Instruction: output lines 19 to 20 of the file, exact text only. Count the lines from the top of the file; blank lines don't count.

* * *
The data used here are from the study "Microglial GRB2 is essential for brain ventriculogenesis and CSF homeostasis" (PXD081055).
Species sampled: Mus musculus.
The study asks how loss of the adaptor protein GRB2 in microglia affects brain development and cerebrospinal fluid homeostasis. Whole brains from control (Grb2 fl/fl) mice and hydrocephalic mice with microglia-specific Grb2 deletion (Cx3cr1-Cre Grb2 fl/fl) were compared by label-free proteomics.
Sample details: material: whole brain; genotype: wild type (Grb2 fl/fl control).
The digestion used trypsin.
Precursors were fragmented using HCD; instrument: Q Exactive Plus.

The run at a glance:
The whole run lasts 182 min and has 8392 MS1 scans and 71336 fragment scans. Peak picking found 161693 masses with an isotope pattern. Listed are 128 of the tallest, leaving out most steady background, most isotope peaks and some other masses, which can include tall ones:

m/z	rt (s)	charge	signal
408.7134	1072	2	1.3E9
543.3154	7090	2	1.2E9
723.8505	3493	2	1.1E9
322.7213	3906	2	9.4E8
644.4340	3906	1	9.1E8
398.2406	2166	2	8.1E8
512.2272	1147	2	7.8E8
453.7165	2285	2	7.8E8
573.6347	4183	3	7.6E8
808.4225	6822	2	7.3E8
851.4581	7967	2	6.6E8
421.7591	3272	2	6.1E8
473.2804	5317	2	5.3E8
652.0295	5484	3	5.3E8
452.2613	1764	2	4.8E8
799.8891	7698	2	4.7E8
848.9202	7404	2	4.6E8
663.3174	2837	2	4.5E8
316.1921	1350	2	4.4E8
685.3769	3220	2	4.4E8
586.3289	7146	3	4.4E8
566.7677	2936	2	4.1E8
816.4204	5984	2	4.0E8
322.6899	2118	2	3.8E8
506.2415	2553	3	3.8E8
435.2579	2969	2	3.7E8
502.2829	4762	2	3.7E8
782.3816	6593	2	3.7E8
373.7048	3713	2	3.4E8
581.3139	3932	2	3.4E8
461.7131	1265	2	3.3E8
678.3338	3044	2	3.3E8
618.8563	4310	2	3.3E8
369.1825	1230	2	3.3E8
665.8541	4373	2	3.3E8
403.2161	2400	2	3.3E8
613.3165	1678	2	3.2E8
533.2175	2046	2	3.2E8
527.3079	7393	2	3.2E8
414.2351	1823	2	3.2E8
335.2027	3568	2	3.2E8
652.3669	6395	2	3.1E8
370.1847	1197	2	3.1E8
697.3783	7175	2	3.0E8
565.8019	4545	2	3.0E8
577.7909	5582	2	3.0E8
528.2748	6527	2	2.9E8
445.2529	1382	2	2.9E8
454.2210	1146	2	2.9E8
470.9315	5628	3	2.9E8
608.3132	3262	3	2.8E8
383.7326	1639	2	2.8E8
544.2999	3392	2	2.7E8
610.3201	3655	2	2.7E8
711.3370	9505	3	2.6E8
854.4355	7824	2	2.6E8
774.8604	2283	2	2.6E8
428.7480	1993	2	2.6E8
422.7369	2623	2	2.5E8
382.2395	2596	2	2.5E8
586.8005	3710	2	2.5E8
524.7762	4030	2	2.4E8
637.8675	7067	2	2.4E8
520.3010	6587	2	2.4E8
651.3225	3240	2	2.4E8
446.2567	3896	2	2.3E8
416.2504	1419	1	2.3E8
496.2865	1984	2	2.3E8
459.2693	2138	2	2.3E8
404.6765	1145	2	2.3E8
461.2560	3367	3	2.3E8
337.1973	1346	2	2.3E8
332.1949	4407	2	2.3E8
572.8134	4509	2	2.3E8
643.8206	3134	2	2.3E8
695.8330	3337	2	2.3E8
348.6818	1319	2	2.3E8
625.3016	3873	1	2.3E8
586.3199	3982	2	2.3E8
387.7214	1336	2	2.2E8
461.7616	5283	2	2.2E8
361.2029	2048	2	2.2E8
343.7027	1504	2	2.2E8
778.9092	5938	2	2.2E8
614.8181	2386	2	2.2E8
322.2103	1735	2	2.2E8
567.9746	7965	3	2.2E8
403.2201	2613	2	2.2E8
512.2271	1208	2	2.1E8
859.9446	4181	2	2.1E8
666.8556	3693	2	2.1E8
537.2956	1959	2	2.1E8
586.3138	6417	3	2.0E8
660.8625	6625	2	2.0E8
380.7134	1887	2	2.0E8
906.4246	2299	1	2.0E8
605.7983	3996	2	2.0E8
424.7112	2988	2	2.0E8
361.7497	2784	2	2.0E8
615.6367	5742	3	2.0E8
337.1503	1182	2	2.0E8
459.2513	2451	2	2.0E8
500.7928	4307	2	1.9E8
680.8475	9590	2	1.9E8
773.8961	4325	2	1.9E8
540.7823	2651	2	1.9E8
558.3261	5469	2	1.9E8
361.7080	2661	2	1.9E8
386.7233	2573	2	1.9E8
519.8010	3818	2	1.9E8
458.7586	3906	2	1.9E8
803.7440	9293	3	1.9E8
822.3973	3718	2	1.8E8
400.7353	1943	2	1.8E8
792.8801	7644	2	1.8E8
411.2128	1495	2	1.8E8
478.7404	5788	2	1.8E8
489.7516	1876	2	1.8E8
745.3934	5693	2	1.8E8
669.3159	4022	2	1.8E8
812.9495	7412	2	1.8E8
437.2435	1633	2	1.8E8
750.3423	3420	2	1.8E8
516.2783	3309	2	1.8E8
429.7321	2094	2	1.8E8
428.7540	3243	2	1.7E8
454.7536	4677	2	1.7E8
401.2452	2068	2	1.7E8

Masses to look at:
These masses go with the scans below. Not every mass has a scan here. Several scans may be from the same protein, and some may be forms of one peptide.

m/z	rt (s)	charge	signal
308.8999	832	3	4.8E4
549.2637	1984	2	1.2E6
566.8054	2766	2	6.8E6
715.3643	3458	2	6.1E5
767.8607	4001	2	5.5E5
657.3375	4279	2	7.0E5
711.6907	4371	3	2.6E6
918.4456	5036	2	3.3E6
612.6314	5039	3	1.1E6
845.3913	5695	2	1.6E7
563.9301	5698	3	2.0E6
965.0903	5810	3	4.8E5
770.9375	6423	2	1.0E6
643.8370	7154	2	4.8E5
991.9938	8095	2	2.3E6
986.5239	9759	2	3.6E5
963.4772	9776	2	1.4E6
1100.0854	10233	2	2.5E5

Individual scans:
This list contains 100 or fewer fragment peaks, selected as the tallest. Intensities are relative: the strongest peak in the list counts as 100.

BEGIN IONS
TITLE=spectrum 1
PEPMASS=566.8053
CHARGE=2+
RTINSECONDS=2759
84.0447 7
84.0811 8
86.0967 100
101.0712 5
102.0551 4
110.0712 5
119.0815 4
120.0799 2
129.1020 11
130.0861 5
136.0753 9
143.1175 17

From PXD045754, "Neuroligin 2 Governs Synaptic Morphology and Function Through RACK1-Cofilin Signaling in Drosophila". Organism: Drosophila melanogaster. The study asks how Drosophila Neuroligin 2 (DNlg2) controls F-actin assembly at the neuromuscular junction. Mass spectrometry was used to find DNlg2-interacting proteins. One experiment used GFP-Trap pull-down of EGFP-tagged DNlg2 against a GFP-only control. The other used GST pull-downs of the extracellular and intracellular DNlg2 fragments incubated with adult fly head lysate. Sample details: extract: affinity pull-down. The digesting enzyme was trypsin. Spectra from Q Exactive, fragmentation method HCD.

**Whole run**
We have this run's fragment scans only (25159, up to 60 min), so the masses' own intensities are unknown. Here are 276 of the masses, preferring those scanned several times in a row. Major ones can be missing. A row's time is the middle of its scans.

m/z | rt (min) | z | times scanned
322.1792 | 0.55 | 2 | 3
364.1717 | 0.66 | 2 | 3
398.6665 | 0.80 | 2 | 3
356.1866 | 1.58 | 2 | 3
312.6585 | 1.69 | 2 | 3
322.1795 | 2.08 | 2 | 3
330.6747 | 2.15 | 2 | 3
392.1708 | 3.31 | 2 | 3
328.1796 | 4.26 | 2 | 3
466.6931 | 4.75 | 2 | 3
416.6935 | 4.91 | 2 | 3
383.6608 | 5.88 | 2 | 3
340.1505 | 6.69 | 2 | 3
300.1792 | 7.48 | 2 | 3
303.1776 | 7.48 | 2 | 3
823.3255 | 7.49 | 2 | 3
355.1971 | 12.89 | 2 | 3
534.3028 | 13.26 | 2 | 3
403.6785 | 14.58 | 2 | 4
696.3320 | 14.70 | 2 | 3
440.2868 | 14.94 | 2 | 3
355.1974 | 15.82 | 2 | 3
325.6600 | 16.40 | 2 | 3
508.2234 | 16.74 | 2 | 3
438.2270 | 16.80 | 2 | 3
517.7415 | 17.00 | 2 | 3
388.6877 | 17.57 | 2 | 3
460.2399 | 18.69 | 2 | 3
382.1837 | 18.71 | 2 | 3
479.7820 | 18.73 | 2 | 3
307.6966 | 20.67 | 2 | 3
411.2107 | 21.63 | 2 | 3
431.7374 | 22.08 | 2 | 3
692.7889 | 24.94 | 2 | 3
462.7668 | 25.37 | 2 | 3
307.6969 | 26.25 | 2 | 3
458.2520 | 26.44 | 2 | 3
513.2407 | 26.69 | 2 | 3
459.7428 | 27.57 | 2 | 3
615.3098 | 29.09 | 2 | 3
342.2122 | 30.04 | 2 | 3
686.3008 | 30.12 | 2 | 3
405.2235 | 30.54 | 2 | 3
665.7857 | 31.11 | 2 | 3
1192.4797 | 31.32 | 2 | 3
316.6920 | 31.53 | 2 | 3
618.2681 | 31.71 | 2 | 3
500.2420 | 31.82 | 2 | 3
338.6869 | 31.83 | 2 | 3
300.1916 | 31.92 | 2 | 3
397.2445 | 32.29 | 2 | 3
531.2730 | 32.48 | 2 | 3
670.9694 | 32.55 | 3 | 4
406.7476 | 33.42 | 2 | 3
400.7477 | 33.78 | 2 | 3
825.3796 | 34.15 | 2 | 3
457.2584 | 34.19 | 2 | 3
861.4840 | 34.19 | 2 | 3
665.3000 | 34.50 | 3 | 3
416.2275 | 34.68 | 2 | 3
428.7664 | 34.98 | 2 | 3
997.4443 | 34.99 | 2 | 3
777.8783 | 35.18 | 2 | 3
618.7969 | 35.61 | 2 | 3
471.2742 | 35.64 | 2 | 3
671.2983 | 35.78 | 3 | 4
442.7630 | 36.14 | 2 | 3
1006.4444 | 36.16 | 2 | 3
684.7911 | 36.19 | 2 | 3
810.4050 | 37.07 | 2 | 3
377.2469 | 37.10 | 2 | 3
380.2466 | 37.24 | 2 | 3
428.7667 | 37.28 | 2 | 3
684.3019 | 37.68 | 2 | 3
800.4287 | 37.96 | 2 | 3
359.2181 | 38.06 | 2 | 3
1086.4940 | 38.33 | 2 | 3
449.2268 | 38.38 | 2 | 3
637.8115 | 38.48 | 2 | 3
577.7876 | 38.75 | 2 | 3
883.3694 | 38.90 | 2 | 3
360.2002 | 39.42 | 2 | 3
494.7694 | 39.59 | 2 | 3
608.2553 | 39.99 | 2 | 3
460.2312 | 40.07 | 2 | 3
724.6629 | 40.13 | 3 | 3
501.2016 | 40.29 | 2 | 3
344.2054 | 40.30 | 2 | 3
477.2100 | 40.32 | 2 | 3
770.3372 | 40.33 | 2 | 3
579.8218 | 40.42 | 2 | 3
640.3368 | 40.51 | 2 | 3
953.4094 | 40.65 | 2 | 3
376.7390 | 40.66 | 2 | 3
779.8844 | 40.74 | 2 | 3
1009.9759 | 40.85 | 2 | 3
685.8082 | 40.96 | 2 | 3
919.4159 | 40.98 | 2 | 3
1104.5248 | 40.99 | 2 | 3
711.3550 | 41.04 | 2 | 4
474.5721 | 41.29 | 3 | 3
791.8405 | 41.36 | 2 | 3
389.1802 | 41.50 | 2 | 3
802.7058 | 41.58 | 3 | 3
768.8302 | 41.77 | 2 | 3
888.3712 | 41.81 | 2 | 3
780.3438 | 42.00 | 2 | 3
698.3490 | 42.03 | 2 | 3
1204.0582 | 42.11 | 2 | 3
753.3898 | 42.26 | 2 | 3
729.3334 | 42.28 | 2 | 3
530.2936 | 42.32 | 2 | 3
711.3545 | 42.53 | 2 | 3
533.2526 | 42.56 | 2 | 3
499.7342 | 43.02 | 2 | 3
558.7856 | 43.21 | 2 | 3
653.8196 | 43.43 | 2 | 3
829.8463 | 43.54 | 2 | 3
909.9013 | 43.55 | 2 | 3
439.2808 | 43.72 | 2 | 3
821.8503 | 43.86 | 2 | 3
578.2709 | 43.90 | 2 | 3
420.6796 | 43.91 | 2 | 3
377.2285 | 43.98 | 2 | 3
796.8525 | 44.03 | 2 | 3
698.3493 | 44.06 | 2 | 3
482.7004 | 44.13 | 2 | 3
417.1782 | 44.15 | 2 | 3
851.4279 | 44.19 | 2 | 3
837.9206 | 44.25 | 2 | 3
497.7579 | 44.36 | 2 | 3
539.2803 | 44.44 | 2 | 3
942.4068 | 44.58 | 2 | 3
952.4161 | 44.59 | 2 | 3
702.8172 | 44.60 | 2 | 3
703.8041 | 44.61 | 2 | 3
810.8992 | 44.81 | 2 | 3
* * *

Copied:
808.4225	6822	2	7.3E8
851.4581	7967	2	6.6E8